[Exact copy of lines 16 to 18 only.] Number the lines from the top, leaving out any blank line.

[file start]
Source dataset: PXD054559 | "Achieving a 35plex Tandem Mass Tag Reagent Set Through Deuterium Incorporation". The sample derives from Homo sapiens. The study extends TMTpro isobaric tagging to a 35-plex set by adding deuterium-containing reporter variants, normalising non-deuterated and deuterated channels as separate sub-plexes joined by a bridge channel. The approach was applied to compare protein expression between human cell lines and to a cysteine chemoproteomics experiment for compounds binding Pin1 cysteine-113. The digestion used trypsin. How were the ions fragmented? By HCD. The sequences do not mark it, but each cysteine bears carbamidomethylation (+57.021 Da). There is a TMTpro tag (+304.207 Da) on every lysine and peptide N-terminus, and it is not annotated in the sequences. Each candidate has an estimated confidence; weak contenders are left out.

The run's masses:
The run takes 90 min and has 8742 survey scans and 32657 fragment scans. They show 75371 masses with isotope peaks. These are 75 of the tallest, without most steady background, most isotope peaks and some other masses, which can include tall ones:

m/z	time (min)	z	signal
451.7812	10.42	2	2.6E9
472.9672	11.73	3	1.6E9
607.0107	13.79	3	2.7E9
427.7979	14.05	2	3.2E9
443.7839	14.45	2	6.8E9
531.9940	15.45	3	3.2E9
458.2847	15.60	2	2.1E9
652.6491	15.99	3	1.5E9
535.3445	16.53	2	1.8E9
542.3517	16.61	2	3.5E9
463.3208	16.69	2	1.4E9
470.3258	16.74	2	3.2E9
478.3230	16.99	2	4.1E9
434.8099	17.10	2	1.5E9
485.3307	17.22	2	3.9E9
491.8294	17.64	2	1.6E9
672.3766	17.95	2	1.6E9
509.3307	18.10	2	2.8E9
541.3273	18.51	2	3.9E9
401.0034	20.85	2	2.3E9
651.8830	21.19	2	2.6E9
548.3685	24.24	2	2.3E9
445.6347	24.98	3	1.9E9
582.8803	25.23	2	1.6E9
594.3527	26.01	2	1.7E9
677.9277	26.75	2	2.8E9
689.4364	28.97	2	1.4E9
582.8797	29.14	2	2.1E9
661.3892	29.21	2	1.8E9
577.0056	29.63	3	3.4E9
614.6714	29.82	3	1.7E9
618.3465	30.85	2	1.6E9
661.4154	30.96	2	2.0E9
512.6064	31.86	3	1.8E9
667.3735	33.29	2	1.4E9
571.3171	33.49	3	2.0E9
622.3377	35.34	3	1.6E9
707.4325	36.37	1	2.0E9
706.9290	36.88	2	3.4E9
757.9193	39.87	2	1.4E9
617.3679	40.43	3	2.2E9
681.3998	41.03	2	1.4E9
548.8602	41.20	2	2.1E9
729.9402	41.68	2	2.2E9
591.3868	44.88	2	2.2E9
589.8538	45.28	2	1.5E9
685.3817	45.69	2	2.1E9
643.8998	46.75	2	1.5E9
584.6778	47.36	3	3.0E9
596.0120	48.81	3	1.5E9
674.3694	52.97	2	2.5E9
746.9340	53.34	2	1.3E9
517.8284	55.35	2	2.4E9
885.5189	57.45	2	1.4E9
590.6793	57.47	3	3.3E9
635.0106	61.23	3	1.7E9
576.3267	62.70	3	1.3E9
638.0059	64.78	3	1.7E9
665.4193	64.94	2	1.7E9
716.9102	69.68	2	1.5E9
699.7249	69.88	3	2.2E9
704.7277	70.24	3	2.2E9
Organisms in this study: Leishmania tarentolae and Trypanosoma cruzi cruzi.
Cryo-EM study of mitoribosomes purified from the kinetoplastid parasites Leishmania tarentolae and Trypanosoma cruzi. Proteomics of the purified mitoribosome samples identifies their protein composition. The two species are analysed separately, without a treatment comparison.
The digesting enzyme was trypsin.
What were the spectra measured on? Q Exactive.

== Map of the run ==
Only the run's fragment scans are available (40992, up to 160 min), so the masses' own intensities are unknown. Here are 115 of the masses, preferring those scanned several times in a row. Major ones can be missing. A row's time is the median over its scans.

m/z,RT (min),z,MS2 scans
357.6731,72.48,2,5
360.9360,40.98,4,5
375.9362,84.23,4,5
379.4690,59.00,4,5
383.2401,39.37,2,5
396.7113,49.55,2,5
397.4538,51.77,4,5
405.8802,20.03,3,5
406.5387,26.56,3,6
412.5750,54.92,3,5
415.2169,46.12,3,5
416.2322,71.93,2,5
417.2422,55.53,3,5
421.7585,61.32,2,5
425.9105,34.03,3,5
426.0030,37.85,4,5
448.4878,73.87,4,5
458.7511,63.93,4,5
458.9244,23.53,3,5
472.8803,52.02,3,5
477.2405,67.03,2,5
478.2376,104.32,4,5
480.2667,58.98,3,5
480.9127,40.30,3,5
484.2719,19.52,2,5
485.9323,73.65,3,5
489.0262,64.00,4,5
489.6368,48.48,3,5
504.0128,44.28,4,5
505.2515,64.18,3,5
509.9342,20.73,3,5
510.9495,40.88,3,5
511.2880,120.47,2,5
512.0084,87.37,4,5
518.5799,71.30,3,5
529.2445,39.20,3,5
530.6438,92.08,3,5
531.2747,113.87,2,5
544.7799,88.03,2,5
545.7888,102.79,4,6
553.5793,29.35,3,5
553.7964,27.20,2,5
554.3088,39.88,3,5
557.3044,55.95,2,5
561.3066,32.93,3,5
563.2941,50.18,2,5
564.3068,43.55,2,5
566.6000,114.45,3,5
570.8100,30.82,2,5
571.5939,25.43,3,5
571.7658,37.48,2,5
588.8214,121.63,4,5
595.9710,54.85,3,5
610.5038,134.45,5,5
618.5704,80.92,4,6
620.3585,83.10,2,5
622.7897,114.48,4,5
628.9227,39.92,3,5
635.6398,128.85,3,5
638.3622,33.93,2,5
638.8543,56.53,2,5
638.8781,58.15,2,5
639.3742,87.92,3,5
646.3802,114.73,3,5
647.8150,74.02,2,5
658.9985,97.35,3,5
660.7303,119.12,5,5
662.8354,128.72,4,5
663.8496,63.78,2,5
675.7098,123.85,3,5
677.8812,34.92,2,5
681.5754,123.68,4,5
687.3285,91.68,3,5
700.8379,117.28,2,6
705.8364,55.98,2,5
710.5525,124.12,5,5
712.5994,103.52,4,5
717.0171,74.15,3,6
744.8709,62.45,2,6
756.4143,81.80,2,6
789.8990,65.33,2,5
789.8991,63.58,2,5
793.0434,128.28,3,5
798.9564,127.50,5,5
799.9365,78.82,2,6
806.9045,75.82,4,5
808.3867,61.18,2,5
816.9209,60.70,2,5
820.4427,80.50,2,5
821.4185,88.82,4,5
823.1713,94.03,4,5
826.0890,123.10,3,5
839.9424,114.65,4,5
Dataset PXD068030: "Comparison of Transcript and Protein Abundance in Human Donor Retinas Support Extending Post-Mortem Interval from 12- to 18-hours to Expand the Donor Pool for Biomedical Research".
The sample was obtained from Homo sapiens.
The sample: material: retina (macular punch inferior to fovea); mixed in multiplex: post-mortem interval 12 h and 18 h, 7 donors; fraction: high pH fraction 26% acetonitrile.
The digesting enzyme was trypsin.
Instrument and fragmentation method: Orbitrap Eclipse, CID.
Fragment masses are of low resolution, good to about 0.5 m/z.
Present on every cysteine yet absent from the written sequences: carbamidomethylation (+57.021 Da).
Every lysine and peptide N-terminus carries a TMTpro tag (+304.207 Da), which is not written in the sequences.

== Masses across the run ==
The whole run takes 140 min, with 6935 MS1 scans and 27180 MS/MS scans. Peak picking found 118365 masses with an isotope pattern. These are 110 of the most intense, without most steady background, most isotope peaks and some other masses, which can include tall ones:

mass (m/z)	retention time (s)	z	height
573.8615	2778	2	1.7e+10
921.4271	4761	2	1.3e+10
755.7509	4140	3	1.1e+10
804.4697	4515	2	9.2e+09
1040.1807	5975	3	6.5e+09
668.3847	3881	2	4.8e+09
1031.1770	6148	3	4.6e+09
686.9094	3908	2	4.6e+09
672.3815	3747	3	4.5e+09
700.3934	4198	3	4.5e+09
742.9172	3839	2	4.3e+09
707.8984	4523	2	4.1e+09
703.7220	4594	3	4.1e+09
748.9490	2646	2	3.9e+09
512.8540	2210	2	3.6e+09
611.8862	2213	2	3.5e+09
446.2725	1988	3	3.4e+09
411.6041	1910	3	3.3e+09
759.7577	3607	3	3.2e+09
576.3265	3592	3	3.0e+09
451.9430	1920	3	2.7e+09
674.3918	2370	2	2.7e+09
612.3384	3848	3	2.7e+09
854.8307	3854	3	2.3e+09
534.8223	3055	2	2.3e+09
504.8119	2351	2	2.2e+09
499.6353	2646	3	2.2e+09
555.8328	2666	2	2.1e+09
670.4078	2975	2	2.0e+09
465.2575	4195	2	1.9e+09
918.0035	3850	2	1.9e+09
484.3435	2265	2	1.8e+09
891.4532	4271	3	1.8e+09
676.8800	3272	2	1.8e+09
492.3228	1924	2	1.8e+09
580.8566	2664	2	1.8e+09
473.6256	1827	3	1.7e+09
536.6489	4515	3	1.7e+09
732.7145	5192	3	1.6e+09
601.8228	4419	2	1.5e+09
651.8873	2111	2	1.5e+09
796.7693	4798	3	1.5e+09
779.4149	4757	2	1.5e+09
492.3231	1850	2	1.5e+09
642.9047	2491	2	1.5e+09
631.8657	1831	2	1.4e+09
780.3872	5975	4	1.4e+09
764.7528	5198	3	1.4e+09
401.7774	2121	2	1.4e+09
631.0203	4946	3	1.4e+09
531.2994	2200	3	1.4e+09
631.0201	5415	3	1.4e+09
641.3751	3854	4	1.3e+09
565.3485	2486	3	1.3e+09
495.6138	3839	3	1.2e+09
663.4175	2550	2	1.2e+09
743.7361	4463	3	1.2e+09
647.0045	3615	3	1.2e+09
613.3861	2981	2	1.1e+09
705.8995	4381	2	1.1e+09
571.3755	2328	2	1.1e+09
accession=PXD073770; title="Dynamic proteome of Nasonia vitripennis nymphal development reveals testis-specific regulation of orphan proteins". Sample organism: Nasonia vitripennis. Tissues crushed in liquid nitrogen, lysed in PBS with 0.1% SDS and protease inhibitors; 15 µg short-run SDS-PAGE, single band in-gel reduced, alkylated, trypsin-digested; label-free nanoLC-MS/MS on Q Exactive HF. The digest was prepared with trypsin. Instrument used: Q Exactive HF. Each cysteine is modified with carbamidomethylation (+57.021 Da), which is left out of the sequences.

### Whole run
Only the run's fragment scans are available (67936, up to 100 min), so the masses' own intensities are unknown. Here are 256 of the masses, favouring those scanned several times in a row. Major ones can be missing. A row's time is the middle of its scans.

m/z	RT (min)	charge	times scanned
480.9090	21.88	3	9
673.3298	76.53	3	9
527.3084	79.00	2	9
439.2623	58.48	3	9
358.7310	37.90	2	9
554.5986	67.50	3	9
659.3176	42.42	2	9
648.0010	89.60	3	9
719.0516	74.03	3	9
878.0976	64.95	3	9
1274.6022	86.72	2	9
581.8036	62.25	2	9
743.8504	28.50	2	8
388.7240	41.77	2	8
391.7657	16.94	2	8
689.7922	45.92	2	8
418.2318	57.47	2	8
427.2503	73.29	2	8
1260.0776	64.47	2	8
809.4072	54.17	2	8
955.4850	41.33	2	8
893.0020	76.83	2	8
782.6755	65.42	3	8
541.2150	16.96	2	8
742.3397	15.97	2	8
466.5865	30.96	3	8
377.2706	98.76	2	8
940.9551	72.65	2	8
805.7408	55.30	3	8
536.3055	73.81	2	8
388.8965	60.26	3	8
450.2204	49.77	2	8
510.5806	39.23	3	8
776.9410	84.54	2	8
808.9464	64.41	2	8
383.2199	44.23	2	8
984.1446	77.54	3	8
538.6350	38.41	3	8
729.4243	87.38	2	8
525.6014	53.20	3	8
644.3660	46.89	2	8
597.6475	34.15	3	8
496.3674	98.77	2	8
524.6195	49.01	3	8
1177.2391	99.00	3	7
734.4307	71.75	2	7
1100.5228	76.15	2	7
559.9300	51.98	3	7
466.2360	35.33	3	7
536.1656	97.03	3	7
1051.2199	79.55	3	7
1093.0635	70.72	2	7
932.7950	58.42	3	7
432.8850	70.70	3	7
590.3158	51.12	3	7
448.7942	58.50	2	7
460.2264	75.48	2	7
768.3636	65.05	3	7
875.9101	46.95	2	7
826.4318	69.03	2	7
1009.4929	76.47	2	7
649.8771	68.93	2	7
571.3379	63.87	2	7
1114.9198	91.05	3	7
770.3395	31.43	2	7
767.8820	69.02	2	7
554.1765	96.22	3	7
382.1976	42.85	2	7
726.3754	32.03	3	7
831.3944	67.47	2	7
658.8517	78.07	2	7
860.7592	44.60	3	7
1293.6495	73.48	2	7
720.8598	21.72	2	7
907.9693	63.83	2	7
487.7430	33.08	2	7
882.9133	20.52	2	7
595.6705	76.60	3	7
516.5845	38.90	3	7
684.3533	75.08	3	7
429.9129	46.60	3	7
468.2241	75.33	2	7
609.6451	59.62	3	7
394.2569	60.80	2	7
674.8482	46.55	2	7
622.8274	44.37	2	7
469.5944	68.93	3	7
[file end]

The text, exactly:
470.3258	16.74	2	3.2E9
478.3230	16.99	2	4.1E9
434.8099	17.10	2	1.5E9